It is official! Cursing and giving the finger can be good for you

If you want to quickly and easily learn how many curse words someone knows, try standing on his/her foot. Being in pain can do interesting things to our language, but can that volley of obscenities actually be useful? New research suggests that both rude words and gestures can have a pain-reducing effect.

The study included 111 students at Kalamazoo College in Michigan, 61 percent of whom identified as female, with an average age of 19. Pain was inflicted using a well-known experimental method called the cold pressor task, which involves immersing a person’s hand in ice water for as long as they can tolerate it.

The study was intended to measure the effect of language and gestures, both ‘neutral’ and ‘taboo’, on pain perception. In the language section of the study, participants were asked to say “fuck” or “flat” over and over while their hand was submerged in the cold water. In the signing arm, they were told to raise and lower their middle finger (taboo) or index finger (neutral).

Participants were told to tell the experimenter as soon as they felt pain so that the time could be recorded. After the trial, they completed a pain rating scale and a word completion task designed to measure feelings of aggression.

Based on previous research, the scientists hypothesized that flipping the bird or dropping the F-bomb every second would have a pain-relieving effect. And that turned out to be the case.

“We felt that it was a taboo act […] enabled participants to withstand pain during a cold pressor task significantly longer than during a neutral action,” the authors write in their paper.

Even more surprising was that there was no significant difference between the gesture and the language. Previous studies have shown that the use of swear words is linked to pain tolerance, and some have even suggested this as a possible reason for the flood of profanity that often comes from labor and delivery suites. But scientists are less sure about why an obscene gesture works just as well.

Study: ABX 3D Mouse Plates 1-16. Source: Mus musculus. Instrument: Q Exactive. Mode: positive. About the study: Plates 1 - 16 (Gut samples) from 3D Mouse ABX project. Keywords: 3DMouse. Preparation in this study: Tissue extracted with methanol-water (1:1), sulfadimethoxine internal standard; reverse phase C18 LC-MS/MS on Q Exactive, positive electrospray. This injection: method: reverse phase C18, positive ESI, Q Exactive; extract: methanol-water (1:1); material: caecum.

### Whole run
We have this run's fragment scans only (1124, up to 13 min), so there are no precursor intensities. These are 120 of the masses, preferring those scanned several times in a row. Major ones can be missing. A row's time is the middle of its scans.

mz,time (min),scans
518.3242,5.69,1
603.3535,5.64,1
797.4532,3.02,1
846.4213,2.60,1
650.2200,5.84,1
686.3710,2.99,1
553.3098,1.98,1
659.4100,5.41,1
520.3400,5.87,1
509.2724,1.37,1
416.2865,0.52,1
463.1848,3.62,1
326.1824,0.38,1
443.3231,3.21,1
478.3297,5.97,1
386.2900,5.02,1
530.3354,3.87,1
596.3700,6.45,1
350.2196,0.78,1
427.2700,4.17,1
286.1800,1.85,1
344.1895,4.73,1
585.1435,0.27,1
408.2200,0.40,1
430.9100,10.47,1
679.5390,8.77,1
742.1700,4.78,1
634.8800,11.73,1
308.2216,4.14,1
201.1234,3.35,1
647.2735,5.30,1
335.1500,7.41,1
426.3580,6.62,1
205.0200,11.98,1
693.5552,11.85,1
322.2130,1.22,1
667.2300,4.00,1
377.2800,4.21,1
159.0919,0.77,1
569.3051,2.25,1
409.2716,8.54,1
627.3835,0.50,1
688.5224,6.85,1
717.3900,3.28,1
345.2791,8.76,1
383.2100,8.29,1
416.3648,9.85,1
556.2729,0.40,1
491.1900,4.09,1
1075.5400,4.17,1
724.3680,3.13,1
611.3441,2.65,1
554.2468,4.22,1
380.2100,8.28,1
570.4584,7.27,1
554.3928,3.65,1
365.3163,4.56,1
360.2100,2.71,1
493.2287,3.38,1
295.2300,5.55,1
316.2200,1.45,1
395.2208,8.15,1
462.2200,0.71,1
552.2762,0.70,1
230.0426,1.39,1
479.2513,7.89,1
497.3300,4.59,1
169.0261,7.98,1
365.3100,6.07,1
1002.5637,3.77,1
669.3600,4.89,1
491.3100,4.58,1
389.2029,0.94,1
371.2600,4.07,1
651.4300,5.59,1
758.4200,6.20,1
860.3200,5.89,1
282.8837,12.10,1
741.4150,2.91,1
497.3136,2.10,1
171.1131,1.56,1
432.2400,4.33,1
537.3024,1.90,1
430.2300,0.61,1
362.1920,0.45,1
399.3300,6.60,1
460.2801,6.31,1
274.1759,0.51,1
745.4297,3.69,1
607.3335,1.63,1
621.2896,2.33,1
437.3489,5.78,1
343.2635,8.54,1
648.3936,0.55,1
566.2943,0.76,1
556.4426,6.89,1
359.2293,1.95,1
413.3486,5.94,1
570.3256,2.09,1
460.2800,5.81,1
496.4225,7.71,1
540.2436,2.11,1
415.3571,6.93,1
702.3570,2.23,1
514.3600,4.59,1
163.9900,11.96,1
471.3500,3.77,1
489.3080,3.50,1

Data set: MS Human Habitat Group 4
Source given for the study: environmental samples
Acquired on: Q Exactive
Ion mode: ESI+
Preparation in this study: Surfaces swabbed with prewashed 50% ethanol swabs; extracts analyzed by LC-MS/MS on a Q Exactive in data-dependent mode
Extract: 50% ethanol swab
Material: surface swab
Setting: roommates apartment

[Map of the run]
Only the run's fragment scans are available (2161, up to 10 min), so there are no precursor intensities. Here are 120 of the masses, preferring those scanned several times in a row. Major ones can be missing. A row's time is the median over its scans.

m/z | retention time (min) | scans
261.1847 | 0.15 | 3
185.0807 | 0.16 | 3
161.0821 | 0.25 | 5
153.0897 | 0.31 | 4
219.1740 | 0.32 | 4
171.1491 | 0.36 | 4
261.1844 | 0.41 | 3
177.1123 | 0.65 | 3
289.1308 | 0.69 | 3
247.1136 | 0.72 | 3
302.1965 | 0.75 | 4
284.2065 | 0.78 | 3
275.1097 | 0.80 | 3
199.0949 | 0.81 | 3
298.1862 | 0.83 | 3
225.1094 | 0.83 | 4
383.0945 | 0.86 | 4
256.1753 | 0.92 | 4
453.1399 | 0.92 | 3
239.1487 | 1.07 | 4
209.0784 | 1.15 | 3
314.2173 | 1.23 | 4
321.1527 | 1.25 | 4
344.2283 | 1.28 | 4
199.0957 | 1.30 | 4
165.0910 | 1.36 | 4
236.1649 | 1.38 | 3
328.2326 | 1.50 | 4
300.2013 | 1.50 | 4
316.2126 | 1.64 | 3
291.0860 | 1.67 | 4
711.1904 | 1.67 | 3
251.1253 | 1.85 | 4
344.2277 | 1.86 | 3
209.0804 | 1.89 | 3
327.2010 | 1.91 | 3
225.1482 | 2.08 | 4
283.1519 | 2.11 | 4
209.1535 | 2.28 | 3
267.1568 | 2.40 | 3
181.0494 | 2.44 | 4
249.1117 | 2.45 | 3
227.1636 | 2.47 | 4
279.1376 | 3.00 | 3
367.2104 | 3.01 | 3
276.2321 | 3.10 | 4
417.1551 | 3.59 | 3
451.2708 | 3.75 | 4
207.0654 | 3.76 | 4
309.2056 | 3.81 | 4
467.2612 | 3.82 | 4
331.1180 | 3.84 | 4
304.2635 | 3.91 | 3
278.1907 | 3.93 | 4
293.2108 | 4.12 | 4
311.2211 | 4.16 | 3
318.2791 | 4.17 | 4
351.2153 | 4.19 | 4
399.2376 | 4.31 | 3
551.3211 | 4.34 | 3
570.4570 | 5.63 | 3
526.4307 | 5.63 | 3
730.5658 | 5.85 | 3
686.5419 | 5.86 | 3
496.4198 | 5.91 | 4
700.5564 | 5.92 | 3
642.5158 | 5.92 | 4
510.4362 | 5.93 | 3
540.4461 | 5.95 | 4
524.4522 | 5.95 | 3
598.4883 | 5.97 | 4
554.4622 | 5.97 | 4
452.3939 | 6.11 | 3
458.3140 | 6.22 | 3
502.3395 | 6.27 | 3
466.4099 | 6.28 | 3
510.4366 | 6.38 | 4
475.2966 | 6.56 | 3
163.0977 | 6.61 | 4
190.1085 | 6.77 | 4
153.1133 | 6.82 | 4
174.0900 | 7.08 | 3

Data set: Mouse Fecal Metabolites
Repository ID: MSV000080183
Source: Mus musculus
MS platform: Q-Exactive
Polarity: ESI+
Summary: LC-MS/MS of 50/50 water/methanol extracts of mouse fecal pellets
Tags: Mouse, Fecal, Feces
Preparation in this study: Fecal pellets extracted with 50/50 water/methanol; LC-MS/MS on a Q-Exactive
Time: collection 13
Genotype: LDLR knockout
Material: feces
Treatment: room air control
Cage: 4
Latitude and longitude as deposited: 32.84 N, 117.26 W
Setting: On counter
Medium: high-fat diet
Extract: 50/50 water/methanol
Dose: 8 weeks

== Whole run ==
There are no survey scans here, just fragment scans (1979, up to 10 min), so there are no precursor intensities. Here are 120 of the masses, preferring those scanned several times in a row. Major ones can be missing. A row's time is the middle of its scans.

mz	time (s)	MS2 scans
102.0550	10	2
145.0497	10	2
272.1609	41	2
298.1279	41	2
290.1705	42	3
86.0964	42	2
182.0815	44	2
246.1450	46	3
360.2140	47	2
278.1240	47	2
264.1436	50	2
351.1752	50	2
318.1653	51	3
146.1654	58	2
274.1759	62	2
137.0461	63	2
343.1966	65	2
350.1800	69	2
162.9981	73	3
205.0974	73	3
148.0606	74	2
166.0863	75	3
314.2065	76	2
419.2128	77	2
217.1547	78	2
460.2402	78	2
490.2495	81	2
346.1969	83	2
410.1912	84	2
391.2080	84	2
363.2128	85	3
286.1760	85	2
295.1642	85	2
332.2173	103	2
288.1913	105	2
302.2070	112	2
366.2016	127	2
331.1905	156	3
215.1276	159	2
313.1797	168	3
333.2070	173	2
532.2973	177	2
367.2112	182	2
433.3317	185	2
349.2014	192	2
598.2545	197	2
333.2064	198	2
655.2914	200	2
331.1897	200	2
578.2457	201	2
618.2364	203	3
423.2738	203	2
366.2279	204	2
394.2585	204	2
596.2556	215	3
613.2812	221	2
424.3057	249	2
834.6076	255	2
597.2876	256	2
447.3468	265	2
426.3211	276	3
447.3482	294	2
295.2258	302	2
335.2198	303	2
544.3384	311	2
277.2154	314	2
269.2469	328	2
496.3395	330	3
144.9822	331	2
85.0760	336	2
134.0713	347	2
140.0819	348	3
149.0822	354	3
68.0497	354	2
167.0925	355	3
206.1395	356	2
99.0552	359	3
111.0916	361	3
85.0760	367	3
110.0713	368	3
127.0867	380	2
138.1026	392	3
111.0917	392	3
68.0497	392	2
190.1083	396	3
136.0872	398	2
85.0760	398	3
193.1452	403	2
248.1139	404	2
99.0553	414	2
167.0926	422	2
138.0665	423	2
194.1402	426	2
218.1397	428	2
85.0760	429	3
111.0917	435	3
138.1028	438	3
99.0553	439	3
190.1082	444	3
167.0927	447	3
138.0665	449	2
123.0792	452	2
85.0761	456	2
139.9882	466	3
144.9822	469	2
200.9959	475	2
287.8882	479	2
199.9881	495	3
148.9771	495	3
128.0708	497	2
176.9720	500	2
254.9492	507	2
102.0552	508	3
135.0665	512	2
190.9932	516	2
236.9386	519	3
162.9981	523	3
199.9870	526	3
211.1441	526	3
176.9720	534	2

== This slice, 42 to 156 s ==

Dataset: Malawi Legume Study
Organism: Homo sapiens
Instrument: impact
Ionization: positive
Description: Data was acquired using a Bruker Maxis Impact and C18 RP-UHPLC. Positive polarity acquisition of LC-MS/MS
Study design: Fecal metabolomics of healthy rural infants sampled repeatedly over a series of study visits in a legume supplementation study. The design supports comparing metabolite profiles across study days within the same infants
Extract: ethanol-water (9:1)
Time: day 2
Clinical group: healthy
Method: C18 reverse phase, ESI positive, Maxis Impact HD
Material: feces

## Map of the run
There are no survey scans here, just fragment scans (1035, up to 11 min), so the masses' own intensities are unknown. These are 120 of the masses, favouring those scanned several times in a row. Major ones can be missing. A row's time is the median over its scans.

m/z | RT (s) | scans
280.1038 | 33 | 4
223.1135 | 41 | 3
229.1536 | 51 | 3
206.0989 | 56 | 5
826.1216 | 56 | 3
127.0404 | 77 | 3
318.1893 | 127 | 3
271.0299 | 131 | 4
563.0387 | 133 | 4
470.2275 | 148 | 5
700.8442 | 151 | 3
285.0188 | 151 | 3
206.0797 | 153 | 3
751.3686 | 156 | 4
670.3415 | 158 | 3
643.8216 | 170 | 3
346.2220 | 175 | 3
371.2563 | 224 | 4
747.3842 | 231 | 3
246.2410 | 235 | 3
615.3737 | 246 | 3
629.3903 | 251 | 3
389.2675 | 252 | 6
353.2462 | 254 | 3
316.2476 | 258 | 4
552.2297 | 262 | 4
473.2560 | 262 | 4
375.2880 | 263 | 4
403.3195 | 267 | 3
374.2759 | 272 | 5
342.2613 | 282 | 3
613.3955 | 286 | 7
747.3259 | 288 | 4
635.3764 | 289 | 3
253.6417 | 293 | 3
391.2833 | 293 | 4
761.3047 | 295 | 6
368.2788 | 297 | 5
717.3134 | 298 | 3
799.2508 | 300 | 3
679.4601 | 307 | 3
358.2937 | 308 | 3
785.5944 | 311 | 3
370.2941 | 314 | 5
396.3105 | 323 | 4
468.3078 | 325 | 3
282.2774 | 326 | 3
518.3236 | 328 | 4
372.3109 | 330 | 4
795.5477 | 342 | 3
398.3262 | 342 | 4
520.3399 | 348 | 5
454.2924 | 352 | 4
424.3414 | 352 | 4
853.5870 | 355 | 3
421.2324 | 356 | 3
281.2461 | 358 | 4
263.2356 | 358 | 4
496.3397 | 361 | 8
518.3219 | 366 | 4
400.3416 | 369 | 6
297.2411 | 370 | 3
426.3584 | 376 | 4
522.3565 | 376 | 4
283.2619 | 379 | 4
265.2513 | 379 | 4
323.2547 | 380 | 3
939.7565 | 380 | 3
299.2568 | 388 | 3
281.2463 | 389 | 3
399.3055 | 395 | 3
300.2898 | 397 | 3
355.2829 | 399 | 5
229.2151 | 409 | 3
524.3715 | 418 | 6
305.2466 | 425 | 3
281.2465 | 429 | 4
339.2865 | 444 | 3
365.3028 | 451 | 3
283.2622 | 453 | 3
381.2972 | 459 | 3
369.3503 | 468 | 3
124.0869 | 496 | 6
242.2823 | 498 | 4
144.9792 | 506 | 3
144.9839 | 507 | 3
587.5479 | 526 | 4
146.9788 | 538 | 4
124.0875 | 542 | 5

One theory the authors propose is that the process of making the middle finger gesture activates the same neural pathways as saying the word “fuck.” It’s also possible that it evokes similar feelings and emotions without activating the word itself, but more research is needed to disentangle this.

The authors found no evidence from their study that the analgesic effect of swearing had anything to do with aggression, but point out that this could be an error in the design of the study: “we cannot exclude the possibility that there is aggression; perhaps our word stem completion and heart rate measurements were not sensitive enough to detect changes in aggression.

But there could have been another unintended benefit to including the word completion task: It seemed to distract subjects from the actual purpose of the study, which meant they were less likely to unconsciously alter their behavior would change to match what they thought the researchers wanted. to see. For this reason, the authors recommend including a similar cognitive task in future studies as a kind of diversionary maneuver, if only for a different purpose.

Ultimately, it’s still not clear why swearing helps reduce pain perception, but this study is the latest in a series of studies to find this effect – and crucially, the authors say it’s the first to show that swearing someone off can provide the same pain relief to have. power like shouting “Fuck!” at the top of your lungs. It’s worth remembering the next time you stub your toe in a library.

The study was published in the journal Psychological Reports.

[H/T: Psychology Today]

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